We’ll learn more about OS X 10.5 as we get closer to the update’s spring 2007 release date. Look for Leopard to dominate the Mac universe in the coming year.
In what was otherwise a stellar financial year for the company, Apple’s practices came under scrutiny with a voluntary investigation into stock option grants given to senior executives. In June, Apple disclosed that it found problems with some of the stock option grants made between 1997 and 2001. While the three-month investigation found that Steve Jobs was aware that favorable stock grants had been given, the Apple CEO was absolved of any wrong-doing by the probe because he was not aware of the accounting implications. The probe resulted in former Chief Financial Officer Fred Anderson resigning from Apple’s Board of Directors.
Apple was sued by stockholders as a result of the stock-option scandal. The company also delayed filing required financial reports with the U.S. Securities and Exchange Commission and ultimately requested a hearing with the NASDAQ stock exchange Listing Qualifications Panel to address the issue. In a filing in mid-December Apple said that it was unable to meet the December 14 deadline for filing its annual report, raising the possibility that this issue could continue to dog Apple into 2007.
I’m going to Disneyland
Pixar has always had a loose affiliation with Apple—it’s Steve Jobs’ other company, after all. But the ties between Cupertino and Emeryville became a little more transparent this year, after Disney bought Pixar for $7.4 billion. The move not only gave Jobs a seat on Disney’s board of directors, but made him the single-largest individual shareholder of Disney stock.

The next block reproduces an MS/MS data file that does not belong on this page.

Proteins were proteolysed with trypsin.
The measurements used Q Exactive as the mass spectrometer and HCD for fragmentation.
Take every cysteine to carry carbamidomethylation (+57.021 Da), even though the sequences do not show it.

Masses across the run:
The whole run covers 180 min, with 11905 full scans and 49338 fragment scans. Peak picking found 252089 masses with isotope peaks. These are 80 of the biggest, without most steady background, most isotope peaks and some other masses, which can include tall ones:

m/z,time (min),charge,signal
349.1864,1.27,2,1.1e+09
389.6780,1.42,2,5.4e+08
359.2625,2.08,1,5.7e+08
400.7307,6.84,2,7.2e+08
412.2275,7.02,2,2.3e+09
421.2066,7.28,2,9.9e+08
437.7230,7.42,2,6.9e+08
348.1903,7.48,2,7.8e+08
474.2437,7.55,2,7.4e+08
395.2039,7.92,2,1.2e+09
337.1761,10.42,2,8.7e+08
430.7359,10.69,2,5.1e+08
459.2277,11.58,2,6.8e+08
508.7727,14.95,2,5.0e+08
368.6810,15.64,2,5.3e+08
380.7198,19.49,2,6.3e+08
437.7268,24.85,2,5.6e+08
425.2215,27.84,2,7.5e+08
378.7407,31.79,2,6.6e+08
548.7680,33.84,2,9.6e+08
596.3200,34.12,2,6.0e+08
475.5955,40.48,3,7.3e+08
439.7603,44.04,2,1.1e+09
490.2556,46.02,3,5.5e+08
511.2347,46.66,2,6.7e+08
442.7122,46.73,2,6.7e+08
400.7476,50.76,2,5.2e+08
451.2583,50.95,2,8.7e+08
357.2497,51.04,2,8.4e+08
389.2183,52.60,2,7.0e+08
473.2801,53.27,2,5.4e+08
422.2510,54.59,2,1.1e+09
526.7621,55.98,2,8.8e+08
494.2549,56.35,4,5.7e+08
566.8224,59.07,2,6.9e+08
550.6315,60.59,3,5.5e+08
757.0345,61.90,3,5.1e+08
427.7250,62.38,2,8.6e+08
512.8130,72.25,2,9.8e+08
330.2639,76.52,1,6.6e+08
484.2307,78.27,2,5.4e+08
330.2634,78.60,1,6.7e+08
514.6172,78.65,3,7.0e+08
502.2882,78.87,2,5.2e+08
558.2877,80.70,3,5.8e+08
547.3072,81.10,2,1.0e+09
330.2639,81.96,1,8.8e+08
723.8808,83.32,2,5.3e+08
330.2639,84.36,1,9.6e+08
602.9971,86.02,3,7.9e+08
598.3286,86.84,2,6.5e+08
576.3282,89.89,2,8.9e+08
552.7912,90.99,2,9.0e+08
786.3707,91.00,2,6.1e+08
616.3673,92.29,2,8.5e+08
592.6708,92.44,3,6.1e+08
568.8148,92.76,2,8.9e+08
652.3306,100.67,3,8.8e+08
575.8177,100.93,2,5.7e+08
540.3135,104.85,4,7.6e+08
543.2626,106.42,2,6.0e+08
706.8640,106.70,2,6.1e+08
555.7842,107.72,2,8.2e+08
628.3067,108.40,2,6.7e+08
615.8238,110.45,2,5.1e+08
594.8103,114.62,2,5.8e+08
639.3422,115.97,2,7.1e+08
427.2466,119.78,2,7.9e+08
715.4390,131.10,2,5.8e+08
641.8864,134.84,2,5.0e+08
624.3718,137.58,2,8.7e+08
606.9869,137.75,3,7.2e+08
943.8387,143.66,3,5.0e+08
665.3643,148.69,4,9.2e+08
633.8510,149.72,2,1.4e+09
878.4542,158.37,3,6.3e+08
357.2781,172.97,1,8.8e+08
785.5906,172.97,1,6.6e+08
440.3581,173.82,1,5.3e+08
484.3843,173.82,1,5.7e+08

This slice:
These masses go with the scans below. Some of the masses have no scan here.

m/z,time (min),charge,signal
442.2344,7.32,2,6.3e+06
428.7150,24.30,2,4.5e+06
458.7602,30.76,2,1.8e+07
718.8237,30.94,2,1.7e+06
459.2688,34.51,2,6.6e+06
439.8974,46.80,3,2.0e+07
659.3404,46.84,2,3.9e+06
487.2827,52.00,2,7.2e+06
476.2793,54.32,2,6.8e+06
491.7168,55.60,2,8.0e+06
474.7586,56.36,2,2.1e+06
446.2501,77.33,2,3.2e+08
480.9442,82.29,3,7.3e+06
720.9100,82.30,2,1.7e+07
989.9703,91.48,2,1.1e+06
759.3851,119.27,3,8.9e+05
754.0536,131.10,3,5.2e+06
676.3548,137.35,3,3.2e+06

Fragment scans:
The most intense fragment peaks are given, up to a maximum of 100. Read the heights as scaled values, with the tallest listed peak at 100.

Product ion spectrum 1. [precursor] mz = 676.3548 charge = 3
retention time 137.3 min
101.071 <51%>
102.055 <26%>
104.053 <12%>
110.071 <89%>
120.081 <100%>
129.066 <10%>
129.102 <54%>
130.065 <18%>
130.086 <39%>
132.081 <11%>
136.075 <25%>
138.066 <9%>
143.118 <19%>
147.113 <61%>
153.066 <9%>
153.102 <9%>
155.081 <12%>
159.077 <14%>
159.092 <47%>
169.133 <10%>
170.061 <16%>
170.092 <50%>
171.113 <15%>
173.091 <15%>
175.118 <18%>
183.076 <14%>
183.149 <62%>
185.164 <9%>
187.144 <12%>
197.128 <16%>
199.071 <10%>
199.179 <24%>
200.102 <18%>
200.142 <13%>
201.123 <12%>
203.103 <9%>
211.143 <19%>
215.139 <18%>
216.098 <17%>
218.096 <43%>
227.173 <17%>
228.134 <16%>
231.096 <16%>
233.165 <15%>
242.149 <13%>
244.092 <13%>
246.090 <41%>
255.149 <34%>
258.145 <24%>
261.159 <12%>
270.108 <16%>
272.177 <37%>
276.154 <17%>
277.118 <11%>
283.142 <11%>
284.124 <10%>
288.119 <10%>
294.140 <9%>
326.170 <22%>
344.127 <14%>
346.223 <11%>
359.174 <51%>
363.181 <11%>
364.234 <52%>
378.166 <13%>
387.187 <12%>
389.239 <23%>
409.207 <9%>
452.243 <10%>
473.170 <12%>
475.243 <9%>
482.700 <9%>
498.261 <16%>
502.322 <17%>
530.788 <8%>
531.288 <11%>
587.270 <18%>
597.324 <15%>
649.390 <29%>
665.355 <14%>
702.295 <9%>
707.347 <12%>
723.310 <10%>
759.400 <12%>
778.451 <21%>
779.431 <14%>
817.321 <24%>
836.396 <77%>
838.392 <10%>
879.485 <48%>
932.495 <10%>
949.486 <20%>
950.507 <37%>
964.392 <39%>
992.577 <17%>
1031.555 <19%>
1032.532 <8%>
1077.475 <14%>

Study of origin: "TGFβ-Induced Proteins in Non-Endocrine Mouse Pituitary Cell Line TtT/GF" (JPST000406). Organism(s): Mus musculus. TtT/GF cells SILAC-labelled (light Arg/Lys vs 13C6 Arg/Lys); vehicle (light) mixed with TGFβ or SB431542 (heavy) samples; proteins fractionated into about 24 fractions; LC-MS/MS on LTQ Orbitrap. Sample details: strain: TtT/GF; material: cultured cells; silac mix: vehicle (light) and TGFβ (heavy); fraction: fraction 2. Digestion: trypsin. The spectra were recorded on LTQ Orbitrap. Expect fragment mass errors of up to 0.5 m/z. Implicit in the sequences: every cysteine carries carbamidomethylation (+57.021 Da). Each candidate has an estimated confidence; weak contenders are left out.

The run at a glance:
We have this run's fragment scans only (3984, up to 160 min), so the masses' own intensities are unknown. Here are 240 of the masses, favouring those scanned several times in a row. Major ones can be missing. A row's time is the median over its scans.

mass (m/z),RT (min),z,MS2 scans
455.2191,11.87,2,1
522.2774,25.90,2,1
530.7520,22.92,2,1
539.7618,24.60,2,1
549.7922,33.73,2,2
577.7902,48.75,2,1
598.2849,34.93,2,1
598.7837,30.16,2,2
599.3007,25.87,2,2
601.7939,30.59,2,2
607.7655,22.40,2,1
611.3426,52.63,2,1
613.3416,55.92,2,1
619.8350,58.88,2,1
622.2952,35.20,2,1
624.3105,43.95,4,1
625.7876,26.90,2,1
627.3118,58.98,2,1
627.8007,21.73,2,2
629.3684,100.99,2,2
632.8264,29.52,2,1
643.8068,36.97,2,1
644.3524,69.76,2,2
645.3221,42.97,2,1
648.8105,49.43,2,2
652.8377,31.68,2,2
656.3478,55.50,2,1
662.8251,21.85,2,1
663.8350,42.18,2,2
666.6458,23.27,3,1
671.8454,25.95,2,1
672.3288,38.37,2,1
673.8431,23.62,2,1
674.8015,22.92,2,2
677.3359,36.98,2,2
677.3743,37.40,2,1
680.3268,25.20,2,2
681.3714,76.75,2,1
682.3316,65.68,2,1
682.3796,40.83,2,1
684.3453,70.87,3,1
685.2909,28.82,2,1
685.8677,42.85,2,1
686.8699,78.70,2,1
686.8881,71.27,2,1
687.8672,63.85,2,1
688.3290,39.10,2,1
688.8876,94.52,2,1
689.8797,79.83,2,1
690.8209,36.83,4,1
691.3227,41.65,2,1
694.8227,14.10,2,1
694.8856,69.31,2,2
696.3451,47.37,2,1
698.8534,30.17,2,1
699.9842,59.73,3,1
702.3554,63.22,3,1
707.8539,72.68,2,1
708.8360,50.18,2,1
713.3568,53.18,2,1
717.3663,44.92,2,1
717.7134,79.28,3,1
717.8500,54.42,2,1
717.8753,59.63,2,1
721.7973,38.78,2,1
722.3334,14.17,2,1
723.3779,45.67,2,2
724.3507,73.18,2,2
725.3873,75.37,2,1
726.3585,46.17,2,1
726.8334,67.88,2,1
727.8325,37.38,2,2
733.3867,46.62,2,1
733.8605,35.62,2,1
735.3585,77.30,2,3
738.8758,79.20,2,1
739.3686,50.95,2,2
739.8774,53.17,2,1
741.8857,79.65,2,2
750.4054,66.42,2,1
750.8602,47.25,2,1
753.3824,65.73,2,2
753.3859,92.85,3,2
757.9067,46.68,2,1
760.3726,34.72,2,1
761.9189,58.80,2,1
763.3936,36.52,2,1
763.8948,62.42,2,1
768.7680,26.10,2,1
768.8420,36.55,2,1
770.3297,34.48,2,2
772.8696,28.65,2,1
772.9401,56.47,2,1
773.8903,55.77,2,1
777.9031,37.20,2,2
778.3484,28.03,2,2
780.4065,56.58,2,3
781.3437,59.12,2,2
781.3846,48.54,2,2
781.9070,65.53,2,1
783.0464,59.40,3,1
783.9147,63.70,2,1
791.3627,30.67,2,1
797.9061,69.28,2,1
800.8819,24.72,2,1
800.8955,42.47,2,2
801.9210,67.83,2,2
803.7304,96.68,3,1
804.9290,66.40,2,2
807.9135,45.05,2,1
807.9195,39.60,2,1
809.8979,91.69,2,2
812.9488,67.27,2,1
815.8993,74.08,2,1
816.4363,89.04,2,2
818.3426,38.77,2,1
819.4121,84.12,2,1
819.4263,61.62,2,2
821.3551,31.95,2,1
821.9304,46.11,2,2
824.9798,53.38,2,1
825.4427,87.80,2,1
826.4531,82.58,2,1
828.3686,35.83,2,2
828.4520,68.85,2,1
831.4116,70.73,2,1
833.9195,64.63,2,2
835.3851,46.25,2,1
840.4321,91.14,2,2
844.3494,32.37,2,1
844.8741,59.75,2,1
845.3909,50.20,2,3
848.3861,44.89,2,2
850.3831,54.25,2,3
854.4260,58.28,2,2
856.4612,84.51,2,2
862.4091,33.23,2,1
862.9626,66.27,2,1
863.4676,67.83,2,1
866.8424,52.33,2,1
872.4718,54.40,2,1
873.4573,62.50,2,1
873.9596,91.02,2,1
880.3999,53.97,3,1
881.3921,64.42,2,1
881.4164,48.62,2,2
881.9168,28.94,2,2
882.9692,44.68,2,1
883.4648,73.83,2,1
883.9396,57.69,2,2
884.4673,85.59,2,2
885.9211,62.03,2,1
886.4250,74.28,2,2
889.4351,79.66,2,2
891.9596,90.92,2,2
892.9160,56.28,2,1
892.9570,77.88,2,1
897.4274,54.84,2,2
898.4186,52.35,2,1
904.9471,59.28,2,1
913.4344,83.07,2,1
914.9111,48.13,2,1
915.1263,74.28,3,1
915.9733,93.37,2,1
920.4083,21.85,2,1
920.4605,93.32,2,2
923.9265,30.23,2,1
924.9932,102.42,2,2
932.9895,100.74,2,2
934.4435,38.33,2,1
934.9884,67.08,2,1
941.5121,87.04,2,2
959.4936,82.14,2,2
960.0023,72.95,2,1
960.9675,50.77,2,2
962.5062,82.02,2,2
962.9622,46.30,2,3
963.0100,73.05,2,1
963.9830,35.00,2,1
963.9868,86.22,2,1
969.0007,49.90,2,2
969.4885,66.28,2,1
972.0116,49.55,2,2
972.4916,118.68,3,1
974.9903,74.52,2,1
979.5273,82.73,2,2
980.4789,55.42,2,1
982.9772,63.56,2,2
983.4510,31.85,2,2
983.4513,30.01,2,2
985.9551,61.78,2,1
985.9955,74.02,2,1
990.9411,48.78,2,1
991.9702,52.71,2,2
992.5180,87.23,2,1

Perhaps that’s why, when Apple Apple added movie downloads to the iTunes Store, Disney was the first Hollywood studio to sign on. The movie studio was rewarded for being first on iTunes with full-length features: it sold 125,000 digital movies in one week.
‘i’ on TV
Once you start offering digital movies for purchase, what’s the next logical step? According to Apple, it’s a set-top box that will stream movies, music, and other multimedia files from your computer to your TV. Code-named iTV, the $299 device has been positioned by Steve Jobs as “completing the package” of Apple’s multimedia offerings when it ships in 2007. Apple’s first order of business, though: coming up with a final name for the product.
The past year saw Apple hit a pair of milestones. October marked the fifth-anniversary of the iPod—the musical player that has dramatically improved Apple’s fortunes since its 2001 debut. The more significant milestone came in April, however; that was when Apple celebrated its 30th anniversary as a company. Whether you work with a Mac or use it at home, there can be no doubt as to Apple’s impact in an industry that changes faster than most of us can keep up. From technology innovations to industrial design and its award-winning commercials, Apple has changed the way we think of computers and what they can do for us.
This story, "2006: The year in Apple" was originally published by PCWorld.